Examining the Effects of Rhizobium on the Flowering Time of Alfalfa

Category: Plant Science
Student: Brandon Yoo
Table: PLANT1800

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Abstract:



The main chemical ingredient in the insecticide used was lambda-cyhalothrin, which belongs to a group of chemicals known as pyrethroids. Substances belonging to this chemical group are man-made chemicals that function similarly to natural insecticides known as pyrethrins. Pyrethroids function by disrupting the normal functioning of the insect’s nervous system. Through such disruption, these chemicals may induce paralysis or even death, making them highly effective insecticides. Some other factors affecting the potency of these chemicals include exposure time, concentration, and temperature. When an organism is exposed to pyrethroids over a prolonged period, their risk of suffering from paralysis or death increases greatly. Similarly, organisms are at the greatest risk in higher concentrations of the chemicals. Lastly, temperature has been shown to have an influence on both the effects of paralysis and toxicity of lambda-cyhalothrin (include in text citations).

Pyrethroids are generally nonpolar compounds, primarily because they are often mixed with oil-based compounds prior to practical usage. Consequently, these chemicals are not taken up into the roots of the plants on which they are sprayed. Although the plant does not necessarily uptake the chemicals directly into their roots, the chemicals are still present around the roots, thus they were believed to have had some bearing on the root growth of the plants.

In this lab, varying levels of insecticide were tested to determine the effect of the chemical on the root growth of rhizobium-inoculated and normal Alaskan Pea seeds. More specifically, the different seeds were grown in paper-towel mediums at varying concentrations of the insecticide (0.0%, 2.5%, and 5.0%). This lab holds much value and may be used in the future to assist planters in better understanding the effects of insecticide chemicals on their plants. In order to test the hypothesis that root growth of both seeds would be increasingly inhibited when grown in greater concentrations of the chemicals, the inoculated and normal Alaskan Pea seeds were germinated in plastic bags under different concentrations of the insecticide.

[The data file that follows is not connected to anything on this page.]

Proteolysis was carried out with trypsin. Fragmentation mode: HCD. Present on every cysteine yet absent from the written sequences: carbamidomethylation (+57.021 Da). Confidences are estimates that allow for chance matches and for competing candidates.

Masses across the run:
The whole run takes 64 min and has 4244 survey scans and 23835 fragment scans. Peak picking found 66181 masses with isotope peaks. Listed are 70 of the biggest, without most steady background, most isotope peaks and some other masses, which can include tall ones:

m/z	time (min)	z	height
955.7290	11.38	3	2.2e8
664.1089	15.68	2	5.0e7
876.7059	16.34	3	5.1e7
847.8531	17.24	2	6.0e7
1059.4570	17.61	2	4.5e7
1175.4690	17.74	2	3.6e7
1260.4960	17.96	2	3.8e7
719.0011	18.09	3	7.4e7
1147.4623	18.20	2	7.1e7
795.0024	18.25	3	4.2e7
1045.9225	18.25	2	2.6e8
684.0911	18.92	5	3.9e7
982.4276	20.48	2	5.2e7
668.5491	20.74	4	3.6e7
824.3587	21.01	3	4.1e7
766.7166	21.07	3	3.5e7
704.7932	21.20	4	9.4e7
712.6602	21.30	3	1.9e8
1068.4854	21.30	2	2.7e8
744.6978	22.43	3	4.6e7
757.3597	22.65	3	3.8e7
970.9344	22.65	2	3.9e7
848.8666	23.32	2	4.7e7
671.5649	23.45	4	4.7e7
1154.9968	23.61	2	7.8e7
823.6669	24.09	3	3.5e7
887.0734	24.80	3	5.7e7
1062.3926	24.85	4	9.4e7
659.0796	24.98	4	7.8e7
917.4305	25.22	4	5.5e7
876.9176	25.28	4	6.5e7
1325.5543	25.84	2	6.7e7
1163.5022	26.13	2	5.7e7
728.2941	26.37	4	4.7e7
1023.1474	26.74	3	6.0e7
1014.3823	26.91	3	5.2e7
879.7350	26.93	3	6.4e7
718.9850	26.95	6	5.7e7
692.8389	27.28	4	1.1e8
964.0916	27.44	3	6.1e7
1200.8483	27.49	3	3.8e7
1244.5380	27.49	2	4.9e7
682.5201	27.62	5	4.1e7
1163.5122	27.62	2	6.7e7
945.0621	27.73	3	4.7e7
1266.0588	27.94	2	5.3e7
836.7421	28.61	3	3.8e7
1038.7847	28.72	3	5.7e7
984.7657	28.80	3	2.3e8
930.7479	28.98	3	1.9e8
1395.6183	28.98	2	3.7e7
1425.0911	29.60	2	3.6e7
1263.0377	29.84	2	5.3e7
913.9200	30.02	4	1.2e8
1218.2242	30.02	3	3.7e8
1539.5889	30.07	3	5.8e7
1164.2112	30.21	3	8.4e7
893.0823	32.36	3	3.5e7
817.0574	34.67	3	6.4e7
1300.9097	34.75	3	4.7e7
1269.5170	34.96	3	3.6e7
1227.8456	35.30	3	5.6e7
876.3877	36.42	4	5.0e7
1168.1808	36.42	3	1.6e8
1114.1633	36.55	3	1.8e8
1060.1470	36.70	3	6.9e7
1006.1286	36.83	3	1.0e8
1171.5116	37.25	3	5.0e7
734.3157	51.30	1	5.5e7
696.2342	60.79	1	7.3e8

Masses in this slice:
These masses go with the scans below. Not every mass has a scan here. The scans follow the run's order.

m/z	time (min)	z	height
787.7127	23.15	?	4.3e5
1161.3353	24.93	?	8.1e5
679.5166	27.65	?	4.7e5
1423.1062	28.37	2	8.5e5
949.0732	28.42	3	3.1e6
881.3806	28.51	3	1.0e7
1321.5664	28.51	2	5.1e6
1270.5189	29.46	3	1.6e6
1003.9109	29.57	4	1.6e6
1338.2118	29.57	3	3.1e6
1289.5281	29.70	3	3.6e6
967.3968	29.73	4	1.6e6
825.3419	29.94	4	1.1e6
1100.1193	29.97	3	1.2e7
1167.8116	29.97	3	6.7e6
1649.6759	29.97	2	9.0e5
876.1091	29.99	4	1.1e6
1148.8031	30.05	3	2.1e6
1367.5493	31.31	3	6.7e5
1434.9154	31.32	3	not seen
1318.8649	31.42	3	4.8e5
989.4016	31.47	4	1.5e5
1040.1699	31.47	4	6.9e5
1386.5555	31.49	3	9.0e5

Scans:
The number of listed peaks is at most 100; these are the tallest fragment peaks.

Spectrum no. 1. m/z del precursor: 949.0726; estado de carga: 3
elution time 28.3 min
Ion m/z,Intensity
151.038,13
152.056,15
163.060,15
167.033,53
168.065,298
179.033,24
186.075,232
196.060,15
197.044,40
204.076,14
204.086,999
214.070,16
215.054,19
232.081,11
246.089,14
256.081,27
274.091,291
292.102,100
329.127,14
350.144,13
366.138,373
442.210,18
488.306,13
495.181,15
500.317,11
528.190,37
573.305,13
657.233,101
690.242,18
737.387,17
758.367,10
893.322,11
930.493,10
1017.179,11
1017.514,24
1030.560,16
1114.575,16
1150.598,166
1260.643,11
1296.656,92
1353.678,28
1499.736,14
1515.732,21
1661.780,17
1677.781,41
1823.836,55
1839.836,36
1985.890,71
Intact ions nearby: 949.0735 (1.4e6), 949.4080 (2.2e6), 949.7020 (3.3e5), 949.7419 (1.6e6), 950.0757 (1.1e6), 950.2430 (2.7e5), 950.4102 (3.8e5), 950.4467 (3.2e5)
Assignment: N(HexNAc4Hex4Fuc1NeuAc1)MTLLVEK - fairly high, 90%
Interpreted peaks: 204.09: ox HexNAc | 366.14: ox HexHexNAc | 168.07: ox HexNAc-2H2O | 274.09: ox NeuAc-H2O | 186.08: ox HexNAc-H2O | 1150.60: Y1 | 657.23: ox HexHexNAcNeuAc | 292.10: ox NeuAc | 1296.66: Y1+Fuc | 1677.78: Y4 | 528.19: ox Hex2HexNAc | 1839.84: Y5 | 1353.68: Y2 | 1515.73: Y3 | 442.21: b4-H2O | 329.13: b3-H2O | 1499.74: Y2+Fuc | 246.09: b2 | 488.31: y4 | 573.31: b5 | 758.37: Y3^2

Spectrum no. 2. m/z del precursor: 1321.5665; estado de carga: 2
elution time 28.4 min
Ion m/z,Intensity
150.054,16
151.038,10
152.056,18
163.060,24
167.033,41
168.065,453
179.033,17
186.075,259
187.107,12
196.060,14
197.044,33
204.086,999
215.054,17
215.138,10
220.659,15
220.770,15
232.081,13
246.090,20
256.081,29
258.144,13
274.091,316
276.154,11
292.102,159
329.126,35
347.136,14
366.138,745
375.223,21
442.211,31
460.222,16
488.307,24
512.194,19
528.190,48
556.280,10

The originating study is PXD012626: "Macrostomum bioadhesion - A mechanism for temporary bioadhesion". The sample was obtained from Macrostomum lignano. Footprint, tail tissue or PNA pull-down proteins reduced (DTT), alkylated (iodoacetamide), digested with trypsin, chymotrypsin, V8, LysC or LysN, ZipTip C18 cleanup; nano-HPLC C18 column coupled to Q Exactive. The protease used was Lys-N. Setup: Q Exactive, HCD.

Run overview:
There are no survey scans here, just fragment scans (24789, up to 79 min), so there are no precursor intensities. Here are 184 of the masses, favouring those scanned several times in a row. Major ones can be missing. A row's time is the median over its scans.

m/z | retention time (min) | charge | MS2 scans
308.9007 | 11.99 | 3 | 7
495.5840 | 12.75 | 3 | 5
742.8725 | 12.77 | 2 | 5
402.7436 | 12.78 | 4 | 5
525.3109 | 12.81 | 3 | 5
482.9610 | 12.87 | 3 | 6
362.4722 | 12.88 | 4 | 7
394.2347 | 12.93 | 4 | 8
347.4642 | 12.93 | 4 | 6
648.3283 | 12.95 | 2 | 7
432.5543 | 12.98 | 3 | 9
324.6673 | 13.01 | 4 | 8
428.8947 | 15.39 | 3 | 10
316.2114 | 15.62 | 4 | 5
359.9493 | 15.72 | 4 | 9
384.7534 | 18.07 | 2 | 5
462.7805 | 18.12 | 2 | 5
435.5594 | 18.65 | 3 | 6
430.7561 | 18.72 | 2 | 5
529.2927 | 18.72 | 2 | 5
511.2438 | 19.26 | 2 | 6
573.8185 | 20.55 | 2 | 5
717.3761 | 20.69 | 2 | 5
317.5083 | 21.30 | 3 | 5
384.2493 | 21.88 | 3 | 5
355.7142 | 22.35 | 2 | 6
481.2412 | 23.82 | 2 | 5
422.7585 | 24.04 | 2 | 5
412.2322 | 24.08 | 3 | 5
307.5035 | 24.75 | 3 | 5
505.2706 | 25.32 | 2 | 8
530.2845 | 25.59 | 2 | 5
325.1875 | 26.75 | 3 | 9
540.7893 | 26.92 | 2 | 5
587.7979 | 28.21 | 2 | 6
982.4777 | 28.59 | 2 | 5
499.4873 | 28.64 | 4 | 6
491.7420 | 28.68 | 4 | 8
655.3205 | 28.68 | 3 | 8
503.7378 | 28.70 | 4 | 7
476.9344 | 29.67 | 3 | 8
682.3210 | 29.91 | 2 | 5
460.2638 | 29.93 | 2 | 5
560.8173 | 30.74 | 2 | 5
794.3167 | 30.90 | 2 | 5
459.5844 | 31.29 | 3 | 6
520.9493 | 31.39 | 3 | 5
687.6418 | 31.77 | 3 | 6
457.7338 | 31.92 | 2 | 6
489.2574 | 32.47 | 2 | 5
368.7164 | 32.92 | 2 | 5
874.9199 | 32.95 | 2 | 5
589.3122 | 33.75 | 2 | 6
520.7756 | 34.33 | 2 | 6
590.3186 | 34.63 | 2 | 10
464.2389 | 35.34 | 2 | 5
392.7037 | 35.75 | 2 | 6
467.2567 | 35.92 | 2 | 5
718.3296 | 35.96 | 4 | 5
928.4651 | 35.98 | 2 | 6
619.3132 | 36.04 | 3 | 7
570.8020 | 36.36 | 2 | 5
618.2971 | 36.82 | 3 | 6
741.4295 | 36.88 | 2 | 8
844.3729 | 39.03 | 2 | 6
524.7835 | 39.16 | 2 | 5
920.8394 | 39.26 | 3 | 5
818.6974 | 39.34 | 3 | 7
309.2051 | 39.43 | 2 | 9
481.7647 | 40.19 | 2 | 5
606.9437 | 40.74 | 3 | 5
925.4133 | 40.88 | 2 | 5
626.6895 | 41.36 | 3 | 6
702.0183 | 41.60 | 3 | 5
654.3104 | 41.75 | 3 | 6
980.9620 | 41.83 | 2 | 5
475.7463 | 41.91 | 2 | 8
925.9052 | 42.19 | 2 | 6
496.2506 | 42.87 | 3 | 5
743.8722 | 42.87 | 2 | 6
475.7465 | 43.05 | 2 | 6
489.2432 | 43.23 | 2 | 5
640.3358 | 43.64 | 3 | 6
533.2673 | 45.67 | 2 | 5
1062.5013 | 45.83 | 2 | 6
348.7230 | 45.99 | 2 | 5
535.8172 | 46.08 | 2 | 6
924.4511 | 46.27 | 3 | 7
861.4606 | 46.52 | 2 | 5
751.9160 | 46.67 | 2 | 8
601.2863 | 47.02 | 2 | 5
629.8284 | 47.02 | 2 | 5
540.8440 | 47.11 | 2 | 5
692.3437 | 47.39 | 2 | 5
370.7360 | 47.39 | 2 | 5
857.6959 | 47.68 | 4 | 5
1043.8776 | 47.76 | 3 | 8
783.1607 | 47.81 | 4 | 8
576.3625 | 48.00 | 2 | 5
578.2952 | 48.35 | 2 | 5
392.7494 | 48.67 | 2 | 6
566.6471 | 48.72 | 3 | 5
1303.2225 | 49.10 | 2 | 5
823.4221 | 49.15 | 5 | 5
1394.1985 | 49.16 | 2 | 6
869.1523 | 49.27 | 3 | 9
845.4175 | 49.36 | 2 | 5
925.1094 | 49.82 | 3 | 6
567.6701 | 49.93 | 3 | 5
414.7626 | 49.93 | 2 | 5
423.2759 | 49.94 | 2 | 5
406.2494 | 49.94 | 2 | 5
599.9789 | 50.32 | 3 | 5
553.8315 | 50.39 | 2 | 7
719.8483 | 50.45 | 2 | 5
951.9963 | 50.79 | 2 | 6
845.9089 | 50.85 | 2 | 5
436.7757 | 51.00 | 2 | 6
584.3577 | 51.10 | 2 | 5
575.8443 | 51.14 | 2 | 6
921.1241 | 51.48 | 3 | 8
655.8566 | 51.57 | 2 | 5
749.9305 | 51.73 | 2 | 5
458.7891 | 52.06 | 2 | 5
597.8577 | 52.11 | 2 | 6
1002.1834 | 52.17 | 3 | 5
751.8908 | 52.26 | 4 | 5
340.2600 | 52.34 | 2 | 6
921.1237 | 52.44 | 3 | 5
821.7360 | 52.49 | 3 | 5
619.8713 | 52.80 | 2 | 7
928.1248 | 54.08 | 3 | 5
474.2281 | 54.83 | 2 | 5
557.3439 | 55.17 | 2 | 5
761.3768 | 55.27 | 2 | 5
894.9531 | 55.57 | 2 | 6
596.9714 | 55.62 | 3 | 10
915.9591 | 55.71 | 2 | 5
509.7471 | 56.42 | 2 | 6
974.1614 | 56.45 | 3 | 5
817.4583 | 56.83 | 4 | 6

The experiment yielded unusual results, which largely failed to support the hypothesis. Root growth occurred in all bags, and not one seed had not sprouted. However, the most root growth occurred in the bags containing the non-inoculated seeds grown in no insecticide and the inoculated seeds grown in 5.0% insecticide. This root growth pattern was unusual because there was no pattern the growth followed across all bags. Rather, the growth seemed arbitrary and inconsistent, appearing independent of insecticide concentration. Upon second glance, the results were interpreted to nod toward a correlation between increasing concentrations of the pesticide to greater root growth of the rhizobium inoculated-seeds and an inverse relationship between the aforementioned variables for the non-inoculated seeds.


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Research Plan:

 

First, the insecticide solutions, at varying concentrations, were prepared. The 0.0% solution contained only 200mL of deionized water. The 2.5% solution was prepared by mixing 5mL of the insecticide and 195mL of deionized water. Lastly, the 5.0% solution was prepared by mixing 10mL of the insecticide with 190mL of deionized water. 

Next, the seeds were prepared. The rhizobium-inoculated seeds were the only seeds that needed preparation. To inoculate them, the seeds were submerged in a rhizobium solution, prepared by mixing 3.5g of rhizobium to 100mL of deionized water, as per the instructions that came with the mix. After being submerged for two minutes, the seeds were removed and left to dry on a paper towel. 

Then, the mediums were prepared. To prepare the mediums, two paper towels were placed on top of one another and submerged in the different solutions. Two of mediums were created with each of the solutions to make growing mediums for the non-inoculated and inoculated seeds. 

Finally, five of each type of seed were placed in each of the growing mediums. The moistened mediums were folded over themselves, effectively enclosing the seeds, and placed in separate plastic bags. Before the bags were sealed, they were inflated with human breath to ensure the seeds received a source of carbon dioxide.